- You’re on a web farm and the page is slightly different on one node than ot the others, for example if one node is upgraded to 2.0 and the other is still 1.1 or if some controls used on the page are built differently
For a more comprehensive list see: http://support.microsoft.com/?id=829743
In this particular case they had just upgraded to 2.0 from 1.1, they were not running on a web farm. The error occurred intermittently and only on two specific pages, but most of the time these pages were served just fine without viewstate errors.
Since it is very unusual for errors like this to occur in a non-web farm scenario, especially intermittently, this issue was very curious. I have seen that happen sometimes when the client was a mobile device and the viewstate was very large as some mobile devices will only send x kb of data so the issue there would be that the viewstate was corrupted because not all the viewstate was sent. In this case the client was IE 7.0 so no such luck…
I used Fritz Onion’s viewstatedecoderr to decode the viewstate to verify that it wasn’t corrupted and sure enough the viewstate was just fine, the contents seemed to be fairly standard textboxes etc.
Lucky for me, and for them:) I have seen enough encoded viewstate to know what viewstate is supposed to look like, so when i took another look at the eventlog entry i noticed that the persisted state started with dDw… to most people this probably just looks like mumbojumbo but I happen to know that viewstate on 2.0 is supposed to start with /wE… in fact when I browsed their site on the internet I could indeed see that the typical viewstate for these affected pages (from the hidden viewstate field in view source) was perfectly normal 2.0 viewstate while the dDw… that was sent to the page is typical for 1.1 viewstate.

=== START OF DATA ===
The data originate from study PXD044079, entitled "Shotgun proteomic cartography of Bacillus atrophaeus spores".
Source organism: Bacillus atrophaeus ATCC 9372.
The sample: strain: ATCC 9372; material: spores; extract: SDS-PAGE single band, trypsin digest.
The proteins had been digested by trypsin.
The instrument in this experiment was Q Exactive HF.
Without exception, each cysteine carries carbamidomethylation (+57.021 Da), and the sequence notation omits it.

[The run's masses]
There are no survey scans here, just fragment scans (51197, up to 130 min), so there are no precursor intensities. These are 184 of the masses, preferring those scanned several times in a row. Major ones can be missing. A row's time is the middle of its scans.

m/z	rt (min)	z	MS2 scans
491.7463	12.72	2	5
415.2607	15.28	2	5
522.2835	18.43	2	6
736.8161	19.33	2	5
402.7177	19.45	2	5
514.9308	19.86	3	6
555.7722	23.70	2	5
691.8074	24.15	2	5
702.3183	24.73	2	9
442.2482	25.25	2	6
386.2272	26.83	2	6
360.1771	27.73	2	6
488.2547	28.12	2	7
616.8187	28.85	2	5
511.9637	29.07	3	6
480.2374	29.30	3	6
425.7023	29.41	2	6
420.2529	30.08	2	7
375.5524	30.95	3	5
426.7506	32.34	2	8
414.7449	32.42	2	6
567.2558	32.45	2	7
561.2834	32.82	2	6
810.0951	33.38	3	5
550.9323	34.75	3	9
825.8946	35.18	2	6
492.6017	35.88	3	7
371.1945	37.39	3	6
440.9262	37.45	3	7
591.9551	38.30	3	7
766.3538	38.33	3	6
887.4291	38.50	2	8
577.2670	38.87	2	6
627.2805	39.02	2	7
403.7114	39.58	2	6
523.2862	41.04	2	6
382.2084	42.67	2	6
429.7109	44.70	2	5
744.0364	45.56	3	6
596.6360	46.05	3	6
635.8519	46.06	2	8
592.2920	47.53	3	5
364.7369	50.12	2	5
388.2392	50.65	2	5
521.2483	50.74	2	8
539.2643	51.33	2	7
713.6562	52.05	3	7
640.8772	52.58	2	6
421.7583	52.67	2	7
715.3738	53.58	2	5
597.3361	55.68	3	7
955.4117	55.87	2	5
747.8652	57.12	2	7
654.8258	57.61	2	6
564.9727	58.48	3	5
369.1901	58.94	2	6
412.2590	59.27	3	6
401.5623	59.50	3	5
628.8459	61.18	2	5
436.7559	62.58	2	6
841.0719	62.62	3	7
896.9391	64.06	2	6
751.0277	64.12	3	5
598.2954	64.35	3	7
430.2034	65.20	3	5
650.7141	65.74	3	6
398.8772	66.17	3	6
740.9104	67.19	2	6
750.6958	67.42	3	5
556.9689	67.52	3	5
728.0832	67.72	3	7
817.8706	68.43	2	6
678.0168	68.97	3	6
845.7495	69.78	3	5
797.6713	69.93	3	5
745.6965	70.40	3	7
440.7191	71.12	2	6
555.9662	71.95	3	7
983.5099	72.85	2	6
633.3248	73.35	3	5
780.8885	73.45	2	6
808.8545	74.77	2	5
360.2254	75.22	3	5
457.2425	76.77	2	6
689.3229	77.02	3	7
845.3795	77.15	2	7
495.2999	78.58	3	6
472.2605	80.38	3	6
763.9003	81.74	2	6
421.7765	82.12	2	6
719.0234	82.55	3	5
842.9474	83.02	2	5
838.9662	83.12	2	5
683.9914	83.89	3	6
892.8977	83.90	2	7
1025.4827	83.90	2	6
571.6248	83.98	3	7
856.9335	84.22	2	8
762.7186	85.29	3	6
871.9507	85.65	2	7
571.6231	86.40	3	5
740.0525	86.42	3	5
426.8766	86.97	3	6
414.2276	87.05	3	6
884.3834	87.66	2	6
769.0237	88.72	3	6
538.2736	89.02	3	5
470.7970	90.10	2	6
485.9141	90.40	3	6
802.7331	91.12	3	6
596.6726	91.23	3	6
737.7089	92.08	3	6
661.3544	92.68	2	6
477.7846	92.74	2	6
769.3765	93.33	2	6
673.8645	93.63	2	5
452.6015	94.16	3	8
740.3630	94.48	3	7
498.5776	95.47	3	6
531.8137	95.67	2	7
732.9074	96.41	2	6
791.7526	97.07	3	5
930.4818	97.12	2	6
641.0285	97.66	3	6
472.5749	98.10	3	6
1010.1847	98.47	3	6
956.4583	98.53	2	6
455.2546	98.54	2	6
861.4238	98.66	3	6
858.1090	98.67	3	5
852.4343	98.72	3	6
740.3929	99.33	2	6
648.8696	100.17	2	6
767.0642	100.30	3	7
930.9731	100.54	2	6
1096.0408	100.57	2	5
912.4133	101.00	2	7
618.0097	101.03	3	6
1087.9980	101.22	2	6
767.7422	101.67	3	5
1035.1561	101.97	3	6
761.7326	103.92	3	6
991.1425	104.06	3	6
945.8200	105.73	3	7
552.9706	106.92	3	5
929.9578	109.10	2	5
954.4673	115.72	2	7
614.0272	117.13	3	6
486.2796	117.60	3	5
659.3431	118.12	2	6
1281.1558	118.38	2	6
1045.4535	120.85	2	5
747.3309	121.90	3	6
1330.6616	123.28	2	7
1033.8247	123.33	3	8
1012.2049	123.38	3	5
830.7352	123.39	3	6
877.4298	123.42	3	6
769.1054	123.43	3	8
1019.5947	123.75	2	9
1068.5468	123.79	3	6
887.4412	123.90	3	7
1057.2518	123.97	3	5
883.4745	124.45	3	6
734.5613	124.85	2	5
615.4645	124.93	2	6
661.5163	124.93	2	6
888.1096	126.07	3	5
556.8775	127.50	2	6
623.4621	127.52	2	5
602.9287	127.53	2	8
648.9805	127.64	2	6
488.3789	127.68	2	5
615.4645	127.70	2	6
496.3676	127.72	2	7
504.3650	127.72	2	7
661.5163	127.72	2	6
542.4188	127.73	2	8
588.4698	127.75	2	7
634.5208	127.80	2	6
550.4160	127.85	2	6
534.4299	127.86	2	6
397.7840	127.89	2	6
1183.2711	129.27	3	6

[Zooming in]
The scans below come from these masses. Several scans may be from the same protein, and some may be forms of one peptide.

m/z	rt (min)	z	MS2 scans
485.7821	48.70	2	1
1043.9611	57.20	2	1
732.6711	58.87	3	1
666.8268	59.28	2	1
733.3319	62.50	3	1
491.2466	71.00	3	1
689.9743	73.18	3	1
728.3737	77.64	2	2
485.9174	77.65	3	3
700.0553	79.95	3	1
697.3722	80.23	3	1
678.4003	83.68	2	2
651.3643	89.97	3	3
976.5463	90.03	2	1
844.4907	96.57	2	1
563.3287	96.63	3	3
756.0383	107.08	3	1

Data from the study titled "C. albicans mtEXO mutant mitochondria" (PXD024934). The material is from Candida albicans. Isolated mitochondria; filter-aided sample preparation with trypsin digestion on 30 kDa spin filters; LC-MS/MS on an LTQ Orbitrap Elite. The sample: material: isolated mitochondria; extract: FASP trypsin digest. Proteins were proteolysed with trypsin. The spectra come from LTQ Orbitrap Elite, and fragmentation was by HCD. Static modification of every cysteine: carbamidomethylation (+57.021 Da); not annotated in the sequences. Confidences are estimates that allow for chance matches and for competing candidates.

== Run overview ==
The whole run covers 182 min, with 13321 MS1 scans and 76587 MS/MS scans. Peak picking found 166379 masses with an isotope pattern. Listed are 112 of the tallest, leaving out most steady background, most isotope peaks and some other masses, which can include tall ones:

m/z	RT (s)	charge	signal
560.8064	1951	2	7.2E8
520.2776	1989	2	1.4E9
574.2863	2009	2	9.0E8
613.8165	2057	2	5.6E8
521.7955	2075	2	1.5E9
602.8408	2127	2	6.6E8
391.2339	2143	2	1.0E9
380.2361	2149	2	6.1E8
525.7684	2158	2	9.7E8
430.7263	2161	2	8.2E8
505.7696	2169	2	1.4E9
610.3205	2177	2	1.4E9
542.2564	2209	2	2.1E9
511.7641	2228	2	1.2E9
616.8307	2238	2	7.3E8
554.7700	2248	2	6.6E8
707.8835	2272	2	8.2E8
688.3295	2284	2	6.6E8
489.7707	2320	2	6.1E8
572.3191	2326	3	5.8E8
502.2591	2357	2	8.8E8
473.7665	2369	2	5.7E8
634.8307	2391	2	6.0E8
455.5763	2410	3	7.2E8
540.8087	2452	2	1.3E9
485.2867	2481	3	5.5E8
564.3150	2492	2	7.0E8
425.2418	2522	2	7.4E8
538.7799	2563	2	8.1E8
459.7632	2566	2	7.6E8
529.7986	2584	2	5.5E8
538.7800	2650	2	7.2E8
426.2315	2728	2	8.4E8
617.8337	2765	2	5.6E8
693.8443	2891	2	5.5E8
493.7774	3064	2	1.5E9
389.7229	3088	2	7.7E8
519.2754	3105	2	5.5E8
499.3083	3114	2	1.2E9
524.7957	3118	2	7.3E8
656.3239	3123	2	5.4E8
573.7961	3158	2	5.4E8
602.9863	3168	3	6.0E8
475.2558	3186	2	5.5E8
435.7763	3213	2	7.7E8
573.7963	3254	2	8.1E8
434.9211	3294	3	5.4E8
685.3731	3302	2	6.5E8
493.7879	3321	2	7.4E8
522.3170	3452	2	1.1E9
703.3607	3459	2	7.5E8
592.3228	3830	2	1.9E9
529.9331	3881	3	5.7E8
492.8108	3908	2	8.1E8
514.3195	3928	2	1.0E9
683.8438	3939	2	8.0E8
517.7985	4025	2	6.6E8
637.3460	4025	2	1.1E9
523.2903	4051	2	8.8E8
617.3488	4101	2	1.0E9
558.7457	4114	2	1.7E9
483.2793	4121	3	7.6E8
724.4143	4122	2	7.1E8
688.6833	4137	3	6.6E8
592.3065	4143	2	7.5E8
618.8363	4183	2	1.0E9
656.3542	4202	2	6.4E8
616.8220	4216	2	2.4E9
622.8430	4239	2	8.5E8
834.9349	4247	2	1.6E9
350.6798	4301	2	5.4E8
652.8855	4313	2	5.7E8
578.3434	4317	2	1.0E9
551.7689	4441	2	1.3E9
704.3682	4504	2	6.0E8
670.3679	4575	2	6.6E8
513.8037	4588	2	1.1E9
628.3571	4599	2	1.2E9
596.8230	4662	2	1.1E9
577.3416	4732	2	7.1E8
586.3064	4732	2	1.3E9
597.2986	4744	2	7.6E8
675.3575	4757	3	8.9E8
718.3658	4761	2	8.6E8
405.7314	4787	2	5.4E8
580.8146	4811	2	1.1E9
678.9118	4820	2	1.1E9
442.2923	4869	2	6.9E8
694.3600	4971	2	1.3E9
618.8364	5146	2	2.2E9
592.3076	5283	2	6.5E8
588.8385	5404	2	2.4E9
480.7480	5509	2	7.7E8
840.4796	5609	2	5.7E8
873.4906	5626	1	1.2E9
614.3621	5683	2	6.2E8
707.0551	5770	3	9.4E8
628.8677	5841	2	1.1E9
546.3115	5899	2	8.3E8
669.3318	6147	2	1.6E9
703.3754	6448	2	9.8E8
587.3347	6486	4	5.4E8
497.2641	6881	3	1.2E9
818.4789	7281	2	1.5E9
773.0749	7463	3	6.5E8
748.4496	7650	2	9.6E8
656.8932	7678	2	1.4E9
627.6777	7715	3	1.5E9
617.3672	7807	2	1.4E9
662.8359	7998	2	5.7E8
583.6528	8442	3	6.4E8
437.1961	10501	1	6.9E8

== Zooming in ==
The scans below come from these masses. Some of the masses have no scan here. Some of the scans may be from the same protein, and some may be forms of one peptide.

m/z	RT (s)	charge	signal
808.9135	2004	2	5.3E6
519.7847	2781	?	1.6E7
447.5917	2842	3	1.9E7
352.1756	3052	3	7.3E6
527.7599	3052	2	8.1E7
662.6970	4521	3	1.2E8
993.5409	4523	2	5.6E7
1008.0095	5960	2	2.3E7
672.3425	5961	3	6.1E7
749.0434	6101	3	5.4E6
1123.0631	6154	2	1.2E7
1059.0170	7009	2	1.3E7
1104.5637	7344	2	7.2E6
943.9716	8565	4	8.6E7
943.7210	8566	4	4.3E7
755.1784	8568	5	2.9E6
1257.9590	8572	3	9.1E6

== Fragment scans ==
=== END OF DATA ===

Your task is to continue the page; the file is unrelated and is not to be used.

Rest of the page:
Knowing this, the question is now, where does this 1.1. viewstate come from? This is where the eventlog entry comes in handy again… and if you have jumped ahead a bit you have probably noticed by now that the referer is a htm page http://somethirdpartysite.com/SomePage.htm, in other words. there is nothing wrong with the site itself, the problem is that somehow this 3rd party site is posting 1.1. viewstate to the page, and of course that won’t validate well against the new 2.0 page.
Browsing to the 3rd party site and looking at the source for the htm file we can see what we already suspected… the page contains a form, with a hidden viewstate field and the post action for the form is our aspx page, so this 3rd party site apparently did a bit of a hack, copying the viewstate while this site was still 1.1. and posting that viewstate to the form…
Technically, noone but the aspx page itself should really be allowed to post to the aspx page, so anytime the referer of a post to the aspx page is someone other than itself that is bad, and again, to guard against things like this the viewstate validation exists, but of course it might prove to cause a bit of a troubleshooting headache for you.
The solution in this case was to talk to the 3rd party site, let them know about the upgrade and ask them to avoid posting to the site but rather link to the site or redirect to it since there is no way of knowing how long viewstate will be valid as it can change with any type of upgrade to the page.
If there is a benefit to having the 3rd party site being able to post data and show the results in their proprietary format, a web service would be a pretty good solution.
Until next time